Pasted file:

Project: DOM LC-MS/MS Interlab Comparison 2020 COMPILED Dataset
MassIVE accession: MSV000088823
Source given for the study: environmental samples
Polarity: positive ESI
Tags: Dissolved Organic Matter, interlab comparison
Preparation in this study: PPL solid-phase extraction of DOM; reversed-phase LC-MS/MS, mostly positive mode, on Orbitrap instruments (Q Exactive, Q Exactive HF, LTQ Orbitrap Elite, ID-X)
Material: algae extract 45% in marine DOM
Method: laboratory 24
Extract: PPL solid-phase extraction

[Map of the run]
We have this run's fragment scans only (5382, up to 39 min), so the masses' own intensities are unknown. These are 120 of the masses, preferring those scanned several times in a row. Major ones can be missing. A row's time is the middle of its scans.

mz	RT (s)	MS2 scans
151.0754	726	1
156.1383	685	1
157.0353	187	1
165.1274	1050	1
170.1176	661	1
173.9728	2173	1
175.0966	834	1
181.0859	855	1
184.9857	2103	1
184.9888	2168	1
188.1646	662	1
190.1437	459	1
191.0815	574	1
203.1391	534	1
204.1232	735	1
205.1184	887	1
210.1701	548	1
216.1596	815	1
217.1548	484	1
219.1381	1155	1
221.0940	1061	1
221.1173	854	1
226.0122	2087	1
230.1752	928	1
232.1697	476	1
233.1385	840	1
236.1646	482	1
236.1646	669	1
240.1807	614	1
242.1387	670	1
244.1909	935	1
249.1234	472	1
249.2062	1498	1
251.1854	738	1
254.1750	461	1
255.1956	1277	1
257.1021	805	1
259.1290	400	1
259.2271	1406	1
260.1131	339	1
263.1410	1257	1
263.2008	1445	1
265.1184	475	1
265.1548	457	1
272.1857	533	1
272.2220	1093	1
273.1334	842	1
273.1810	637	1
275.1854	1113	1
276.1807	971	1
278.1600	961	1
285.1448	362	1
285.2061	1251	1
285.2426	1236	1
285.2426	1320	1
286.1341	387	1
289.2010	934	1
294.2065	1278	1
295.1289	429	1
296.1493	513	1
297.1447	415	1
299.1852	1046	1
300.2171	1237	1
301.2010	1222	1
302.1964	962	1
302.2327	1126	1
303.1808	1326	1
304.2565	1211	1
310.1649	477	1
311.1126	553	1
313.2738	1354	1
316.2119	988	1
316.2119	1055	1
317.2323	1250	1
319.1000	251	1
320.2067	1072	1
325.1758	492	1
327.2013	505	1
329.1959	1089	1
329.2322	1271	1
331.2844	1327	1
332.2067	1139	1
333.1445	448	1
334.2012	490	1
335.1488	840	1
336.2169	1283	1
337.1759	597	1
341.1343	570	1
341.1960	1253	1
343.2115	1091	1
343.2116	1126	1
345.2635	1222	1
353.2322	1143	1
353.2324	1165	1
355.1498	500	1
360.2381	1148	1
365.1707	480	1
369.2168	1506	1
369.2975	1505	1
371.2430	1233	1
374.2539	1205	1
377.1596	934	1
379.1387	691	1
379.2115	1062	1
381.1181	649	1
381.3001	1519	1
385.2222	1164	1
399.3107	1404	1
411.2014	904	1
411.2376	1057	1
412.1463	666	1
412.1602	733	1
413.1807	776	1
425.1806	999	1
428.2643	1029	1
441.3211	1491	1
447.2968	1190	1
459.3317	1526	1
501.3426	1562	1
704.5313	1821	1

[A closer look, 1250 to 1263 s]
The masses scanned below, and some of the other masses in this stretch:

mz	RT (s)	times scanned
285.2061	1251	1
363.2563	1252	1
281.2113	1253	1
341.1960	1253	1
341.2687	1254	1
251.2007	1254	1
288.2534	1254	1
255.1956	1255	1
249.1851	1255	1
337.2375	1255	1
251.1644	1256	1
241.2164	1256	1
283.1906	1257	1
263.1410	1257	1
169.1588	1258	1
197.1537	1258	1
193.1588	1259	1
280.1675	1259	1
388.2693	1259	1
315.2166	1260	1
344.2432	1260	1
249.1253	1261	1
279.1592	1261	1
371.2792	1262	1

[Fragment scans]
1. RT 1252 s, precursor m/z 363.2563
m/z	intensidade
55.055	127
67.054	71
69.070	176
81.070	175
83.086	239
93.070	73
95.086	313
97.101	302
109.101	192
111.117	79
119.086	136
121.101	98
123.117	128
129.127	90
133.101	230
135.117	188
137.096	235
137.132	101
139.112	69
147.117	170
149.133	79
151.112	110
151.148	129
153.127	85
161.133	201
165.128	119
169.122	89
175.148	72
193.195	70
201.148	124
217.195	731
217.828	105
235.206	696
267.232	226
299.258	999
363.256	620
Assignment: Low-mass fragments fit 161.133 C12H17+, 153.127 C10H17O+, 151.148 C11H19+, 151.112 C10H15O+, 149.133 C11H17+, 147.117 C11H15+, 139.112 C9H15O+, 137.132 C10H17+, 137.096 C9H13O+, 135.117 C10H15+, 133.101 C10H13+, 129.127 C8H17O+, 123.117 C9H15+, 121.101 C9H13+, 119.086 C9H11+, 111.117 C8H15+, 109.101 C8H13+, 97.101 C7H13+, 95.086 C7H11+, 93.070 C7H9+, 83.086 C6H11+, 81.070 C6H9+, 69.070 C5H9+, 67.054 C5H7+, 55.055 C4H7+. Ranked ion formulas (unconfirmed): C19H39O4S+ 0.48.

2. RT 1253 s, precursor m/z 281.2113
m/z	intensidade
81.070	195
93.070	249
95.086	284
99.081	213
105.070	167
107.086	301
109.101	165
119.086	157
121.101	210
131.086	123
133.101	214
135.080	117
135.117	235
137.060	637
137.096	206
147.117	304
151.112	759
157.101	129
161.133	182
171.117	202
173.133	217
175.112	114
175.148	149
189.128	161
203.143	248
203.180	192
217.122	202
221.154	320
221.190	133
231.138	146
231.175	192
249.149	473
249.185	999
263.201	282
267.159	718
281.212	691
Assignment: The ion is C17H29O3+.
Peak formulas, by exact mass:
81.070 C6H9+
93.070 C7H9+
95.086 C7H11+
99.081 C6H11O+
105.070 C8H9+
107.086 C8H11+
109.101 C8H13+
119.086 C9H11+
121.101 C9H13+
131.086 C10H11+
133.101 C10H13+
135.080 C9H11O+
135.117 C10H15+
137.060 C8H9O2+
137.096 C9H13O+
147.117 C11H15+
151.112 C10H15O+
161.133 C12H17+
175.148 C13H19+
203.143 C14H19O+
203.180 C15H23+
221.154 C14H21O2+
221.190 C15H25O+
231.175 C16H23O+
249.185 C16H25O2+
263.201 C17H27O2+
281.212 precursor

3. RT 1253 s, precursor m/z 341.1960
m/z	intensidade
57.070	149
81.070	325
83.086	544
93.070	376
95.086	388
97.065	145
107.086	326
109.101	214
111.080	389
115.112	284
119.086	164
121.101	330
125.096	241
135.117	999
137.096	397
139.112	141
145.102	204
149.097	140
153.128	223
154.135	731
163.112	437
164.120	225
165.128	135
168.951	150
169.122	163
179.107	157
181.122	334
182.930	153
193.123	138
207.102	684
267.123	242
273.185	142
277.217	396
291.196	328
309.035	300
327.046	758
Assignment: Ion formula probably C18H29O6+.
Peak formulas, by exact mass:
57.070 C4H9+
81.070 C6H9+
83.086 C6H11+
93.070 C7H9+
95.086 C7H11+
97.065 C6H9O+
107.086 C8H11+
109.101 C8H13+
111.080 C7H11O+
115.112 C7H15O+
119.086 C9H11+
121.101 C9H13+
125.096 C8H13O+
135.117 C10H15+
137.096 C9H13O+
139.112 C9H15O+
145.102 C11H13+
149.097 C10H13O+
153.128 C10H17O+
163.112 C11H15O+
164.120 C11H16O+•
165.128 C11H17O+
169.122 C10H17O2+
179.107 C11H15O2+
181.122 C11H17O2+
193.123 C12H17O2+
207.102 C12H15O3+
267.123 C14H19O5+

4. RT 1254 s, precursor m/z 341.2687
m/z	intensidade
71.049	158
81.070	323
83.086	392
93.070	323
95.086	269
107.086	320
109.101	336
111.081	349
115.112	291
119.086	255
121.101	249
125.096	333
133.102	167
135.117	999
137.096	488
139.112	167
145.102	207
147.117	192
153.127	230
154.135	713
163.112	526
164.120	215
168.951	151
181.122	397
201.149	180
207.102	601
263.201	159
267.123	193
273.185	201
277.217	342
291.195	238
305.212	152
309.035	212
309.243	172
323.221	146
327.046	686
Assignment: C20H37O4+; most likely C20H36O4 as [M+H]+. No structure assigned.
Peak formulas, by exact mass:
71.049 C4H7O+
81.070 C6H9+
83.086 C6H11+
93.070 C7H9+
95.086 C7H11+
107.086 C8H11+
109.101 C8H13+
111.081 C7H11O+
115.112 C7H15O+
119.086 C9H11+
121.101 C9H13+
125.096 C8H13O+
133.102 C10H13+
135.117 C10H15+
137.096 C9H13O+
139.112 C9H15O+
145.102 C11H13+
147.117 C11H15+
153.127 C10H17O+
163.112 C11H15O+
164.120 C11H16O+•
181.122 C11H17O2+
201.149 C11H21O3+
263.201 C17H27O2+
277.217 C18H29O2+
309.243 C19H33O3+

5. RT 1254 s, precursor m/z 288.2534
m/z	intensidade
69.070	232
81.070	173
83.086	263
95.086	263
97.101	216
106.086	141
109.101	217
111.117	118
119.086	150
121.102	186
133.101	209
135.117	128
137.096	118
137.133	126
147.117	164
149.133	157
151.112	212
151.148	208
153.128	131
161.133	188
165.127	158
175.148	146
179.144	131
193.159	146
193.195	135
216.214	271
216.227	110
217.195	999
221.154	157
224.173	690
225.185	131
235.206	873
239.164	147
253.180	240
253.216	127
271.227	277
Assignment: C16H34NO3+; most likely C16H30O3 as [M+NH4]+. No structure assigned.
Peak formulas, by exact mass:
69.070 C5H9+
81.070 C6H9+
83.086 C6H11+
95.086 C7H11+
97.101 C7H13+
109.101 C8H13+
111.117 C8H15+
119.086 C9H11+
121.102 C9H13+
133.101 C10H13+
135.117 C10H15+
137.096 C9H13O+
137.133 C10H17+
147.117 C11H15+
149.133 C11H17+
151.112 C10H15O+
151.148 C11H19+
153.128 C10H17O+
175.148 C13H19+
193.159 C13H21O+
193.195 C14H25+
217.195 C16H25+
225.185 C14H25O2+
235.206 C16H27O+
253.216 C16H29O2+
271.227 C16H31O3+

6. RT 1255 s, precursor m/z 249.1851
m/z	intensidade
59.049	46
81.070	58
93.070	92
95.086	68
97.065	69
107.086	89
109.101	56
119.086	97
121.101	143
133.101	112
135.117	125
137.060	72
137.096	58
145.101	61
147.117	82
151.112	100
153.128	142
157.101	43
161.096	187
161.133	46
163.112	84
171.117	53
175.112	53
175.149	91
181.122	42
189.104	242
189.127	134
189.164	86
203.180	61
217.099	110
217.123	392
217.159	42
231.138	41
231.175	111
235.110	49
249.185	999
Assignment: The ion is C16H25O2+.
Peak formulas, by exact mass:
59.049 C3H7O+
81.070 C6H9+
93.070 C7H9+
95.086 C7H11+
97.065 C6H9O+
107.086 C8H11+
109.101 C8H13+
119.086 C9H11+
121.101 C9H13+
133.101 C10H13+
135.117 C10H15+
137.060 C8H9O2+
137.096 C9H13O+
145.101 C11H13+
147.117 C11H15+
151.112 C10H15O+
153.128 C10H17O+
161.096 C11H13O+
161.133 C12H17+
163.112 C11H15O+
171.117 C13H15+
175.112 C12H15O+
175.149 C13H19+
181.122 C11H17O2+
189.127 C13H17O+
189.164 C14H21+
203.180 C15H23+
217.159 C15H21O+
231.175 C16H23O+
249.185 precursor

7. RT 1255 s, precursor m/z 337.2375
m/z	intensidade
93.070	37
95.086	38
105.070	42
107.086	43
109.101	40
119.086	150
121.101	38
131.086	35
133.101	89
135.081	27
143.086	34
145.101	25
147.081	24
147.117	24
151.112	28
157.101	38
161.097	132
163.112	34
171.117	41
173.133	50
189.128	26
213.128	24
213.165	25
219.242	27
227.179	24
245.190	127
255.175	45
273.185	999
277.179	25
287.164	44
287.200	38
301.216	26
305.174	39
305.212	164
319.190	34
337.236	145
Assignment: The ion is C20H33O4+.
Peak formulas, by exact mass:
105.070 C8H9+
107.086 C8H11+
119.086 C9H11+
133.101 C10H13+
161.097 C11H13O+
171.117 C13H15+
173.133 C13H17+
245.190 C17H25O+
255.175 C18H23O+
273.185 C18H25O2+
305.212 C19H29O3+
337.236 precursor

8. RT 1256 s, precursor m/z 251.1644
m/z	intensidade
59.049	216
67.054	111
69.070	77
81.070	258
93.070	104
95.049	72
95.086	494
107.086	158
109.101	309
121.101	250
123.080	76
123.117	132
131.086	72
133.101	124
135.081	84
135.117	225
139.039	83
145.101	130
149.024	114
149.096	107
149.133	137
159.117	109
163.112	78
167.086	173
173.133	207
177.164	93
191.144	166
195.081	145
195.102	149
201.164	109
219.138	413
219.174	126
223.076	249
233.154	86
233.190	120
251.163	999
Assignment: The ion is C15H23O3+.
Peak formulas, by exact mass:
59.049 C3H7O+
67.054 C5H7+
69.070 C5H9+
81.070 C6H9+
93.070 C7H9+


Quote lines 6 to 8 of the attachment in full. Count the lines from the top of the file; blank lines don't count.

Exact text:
Preparation in this study: PPL solid-phase extraction of DOM; reversed-phase LC-MS/MS, mostly positive mode, on Orbitrap instruments (Q Exactive, Q Exactive HF, LTQ Orbitrap Elite, ID-X)
Material: algae extract 45% in marine DOM
Method: laboratory 24